Friday, May 23, 2008 | 2 a.m.
Herbst Gaming reached an agreement with lenders this month that buys the company more time to work out a deal with them and potentially avoid bankruptcy court despite the company’s worsening finances.
The agreement includes suspending payments on bond debt until Sept. 30. Most of the company’s $1.1 billion in debt is in bank loans, which carry less risk than corporate bonds.
“I think these are cordial negotiations” with lenders, Wachovia Capital Markets bond analyst Dennis Farrell said. “The family has built up a lot of good will in Las Vegas and with their lenders. It’s just a matter of coming to an agreement on how to lower the debt burden.”
The company’s slot route and small casino business benefited for many years from Las Vegas’ population growth but is now feeling the brunt of the slowdown, as Herbst caters to budget-conscious customers who are more affected by a downturn, Farrell said.
Herbst had $16.5 million in losses in the first quarter due to higher gas costs and the economic slowdown, with slot route operating profit down 6 percent in the first quarter compared with a year ago and the company’s casino business down 5 percent over the same period.
The Primm casinos, dependent on budget travelers hurt by the high cost of gas in Southern California, generated a dismal $300,000 in operating profit in the first quarter. Little more than a year ago the three properties generated an annual operating profit of roughly $40 million, and under previous owner MGM Mirage the casinos earned more than $70 million several years ago, when times were good and tribal casinos were in their infancy.
Lackluster demand for condominiums and condominium hotels hasn’t deterred Fontainebleau Resorts from forging ahead with sales of condo-hotel units at its Fontainebleau Las Vegas resort on the Strip.
In fact, Fontainebleau partner Turnberry Associates, a veteran of South Florida’s roller-coaster condo market, says the lull in condo construction and demand will weed out more speculative projects, benefiting condo owners longer term.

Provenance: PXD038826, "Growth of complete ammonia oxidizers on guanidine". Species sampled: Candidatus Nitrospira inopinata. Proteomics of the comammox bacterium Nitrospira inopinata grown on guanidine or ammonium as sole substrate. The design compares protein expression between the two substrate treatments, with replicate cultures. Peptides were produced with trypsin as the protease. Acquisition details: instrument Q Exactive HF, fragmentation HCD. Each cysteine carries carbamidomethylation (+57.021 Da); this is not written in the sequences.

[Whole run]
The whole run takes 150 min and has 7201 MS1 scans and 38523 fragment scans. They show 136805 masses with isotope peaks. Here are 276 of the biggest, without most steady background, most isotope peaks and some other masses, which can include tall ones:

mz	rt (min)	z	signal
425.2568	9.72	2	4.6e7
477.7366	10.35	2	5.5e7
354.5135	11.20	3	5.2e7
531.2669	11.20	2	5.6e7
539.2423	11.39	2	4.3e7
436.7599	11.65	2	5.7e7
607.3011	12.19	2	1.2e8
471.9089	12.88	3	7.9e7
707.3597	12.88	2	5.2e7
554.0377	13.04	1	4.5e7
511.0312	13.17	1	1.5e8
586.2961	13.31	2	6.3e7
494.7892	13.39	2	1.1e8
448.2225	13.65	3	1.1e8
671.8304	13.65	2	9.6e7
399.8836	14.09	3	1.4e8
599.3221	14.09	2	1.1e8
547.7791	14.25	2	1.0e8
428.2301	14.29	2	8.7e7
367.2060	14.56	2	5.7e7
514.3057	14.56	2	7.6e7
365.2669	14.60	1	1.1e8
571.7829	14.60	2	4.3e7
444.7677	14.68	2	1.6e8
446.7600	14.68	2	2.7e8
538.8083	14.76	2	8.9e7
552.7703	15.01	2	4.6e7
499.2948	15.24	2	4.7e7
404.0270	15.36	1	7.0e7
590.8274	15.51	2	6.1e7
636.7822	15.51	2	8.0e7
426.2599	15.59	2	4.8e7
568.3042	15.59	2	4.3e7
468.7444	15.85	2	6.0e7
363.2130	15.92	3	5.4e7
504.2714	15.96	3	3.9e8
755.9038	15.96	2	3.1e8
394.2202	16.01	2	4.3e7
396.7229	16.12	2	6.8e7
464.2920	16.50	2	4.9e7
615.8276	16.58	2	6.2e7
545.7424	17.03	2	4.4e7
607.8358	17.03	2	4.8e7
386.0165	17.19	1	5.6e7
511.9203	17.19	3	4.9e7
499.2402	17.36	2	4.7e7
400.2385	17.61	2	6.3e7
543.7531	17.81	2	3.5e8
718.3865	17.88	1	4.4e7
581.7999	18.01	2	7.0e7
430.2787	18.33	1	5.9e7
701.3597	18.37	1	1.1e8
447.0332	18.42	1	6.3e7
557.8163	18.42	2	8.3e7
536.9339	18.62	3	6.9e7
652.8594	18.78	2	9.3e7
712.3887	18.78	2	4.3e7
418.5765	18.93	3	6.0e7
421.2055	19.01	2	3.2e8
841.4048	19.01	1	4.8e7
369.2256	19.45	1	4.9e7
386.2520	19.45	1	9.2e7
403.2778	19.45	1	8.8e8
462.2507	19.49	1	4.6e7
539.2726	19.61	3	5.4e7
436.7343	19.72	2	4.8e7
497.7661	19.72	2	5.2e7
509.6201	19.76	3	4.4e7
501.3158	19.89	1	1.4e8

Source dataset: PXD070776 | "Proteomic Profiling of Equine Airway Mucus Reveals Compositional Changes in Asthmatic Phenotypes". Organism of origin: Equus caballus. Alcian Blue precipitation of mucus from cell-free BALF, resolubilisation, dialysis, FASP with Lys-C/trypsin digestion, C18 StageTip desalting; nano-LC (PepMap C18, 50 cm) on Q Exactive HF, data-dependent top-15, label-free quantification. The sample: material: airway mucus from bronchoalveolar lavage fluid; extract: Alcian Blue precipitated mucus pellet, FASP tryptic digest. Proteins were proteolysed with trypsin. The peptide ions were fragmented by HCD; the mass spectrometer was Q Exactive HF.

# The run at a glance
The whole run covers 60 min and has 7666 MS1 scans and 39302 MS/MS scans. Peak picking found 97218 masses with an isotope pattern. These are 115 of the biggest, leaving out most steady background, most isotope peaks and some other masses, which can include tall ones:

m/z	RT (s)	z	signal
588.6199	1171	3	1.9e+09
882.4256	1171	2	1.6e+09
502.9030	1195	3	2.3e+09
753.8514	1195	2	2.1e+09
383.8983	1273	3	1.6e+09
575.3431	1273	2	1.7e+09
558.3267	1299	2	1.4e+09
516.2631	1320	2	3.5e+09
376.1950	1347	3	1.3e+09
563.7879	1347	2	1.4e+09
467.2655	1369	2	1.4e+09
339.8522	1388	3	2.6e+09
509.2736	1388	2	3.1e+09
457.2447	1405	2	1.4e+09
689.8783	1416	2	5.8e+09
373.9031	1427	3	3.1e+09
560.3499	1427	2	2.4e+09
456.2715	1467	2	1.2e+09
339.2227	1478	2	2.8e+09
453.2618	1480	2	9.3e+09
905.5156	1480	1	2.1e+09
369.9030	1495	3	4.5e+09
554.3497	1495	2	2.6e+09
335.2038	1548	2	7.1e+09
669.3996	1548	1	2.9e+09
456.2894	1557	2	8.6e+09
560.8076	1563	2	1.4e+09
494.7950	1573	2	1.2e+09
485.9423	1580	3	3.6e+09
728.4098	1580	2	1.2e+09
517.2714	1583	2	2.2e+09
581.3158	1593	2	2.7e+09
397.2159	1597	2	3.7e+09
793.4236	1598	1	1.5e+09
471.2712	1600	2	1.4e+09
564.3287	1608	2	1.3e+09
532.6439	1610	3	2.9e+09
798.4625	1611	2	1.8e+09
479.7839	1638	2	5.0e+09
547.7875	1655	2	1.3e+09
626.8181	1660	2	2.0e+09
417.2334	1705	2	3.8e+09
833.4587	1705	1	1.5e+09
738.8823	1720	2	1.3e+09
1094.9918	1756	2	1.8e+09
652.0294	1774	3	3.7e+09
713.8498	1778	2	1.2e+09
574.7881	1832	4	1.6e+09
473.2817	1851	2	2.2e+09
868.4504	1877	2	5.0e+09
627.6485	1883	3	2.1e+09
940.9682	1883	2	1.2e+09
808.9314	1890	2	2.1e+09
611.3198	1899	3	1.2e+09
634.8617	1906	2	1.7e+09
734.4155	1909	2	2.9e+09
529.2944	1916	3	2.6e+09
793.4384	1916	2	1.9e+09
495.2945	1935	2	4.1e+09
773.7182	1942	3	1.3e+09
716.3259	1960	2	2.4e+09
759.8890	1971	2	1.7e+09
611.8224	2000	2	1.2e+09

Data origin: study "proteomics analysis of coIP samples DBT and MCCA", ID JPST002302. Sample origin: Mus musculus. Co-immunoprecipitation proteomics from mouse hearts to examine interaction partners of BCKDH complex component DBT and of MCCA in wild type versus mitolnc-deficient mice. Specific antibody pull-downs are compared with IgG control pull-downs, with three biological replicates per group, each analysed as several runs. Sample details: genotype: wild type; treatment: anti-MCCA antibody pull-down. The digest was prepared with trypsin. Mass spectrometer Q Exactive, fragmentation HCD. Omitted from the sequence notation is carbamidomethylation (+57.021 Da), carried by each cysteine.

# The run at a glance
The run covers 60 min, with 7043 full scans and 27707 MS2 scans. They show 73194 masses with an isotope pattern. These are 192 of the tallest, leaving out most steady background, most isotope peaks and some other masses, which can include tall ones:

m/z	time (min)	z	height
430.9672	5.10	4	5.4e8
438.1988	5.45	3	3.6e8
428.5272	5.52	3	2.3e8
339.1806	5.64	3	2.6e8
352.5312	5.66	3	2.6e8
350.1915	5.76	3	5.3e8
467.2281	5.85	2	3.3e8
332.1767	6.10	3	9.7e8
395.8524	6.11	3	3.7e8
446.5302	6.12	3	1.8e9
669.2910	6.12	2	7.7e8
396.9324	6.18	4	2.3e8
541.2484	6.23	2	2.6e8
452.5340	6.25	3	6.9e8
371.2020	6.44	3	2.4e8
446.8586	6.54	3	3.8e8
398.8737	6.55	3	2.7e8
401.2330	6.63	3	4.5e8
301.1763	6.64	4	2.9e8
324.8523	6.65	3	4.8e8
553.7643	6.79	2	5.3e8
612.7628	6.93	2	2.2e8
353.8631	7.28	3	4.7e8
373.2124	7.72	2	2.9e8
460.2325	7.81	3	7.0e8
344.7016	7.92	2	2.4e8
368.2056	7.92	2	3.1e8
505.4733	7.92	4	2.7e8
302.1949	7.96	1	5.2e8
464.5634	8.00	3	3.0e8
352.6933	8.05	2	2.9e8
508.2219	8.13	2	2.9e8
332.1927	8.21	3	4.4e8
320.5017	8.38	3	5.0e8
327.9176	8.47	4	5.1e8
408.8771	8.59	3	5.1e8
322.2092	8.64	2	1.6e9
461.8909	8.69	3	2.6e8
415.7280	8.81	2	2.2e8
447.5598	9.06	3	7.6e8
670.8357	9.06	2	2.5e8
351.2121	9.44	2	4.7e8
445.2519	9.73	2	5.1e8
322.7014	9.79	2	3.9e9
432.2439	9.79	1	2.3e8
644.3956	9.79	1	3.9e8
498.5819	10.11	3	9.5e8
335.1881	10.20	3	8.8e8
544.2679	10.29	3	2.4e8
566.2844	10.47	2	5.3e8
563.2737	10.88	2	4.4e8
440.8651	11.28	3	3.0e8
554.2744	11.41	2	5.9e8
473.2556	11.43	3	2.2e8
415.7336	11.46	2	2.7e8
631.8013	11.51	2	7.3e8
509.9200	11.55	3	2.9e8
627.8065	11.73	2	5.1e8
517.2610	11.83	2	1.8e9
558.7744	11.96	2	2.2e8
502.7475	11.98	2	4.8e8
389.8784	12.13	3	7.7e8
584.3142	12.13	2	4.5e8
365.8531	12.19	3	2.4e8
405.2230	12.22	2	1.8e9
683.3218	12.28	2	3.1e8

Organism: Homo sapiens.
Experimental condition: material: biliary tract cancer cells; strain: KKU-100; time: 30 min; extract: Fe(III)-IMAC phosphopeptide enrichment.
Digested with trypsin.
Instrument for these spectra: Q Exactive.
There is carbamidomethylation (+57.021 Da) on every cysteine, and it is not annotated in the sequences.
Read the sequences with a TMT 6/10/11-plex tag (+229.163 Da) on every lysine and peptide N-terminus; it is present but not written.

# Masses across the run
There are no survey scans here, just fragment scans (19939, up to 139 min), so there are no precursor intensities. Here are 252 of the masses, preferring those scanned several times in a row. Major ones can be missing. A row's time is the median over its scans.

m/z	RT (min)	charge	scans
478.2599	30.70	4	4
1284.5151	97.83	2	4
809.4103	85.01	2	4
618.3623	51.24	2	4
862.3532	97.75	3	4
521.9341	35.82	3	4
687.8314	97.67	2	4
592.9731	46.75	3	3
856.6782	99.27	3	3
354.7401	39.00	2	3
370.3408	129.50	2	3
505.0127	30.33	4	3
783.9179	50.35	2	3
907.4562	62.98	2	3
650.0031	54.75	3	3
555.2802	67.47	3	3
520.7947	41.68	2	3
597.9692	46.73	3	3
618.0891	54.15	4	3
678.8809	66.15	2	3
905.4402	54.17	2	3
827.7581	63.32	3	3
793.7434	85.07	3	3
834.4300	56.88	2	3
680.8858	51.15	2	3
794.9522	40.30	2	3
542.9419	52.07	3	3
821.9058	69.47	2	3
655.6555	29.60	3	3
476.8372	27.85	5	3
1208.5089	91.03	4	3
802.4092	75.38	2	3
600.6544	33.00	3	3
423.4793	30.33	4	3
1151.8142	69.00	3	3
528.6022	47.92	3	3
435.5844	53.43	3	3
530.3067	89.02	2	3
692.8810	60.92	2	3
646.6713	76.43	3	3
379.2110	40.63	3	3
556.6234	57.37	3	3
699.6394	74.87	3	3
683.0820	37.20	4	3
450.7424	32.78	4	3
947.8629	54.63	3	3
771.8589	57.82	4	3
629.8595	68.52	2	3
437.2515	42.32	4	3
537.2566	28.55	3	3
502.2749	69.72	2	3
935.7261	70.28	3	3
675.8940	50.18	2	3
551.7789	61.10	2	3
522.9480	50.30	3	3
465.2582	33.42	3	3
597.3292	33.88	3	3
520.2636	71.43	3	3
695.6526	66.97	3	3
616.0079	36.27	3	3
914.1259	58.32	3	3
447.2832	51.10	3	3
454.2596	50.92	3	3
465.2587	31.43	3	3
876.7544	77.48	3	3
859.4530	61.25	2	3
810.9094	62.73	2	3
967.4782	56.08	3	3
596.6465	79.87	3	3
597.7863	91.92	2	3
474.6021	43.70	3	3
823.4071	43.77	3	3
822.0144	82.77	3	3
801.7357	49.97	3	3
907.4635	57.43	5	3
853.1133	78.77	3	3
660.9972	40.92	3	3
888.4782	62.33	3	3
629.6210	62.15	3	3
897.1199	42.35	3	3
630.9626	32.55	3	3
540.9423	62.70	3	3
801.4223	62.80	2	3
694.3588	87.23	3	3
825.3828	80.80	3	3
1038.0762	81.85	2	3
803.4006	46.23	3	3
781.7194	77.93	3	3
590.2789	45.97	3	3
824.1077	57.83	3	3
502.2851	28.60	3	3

“This is part of the boom and bust in real estate,” said Bruce Weiner, president and chief operating officer of Turnberry Associates. “Las Vegas is having a slowdown this year but I’d rather own in Las Vegas than in, say, Peoria, Ill. In the long run, people who stay the course will be fine.”
The property, which snagged financing before the markets soured, hopes to open a multimillion-dollar sales center by September, luring wealthy customers who will appreciate the property’s architectural details and hip amenities.
CityCenter President and Chief Executive Bobby Baldwin has a lavish, garden-fronted office at MGM Mirage’s corporate headquarters at the Bellagio. But he spends most of his time these days at an office building behind the New York-New York housing about 500 designers, architects and planners working on CityCenter.
By day, when he’s not in that office, Baldwin, in his hard hat and bright yellow construction vest, is on the nearby construction site.
By night, Baldwin enjoys a more relaxed view of the job site from his condo at Panorama Towers. It is across Interstate 15 and offers a direct view of CityCenter.
From there he can hear the 24-hour hum of cranes, trucks and clanking building materials. Noises that might be distracting to other residents no doubt bring some comfort to Baldwin, who gets up in the middle of the night to watch CityCenter rise from the darkness.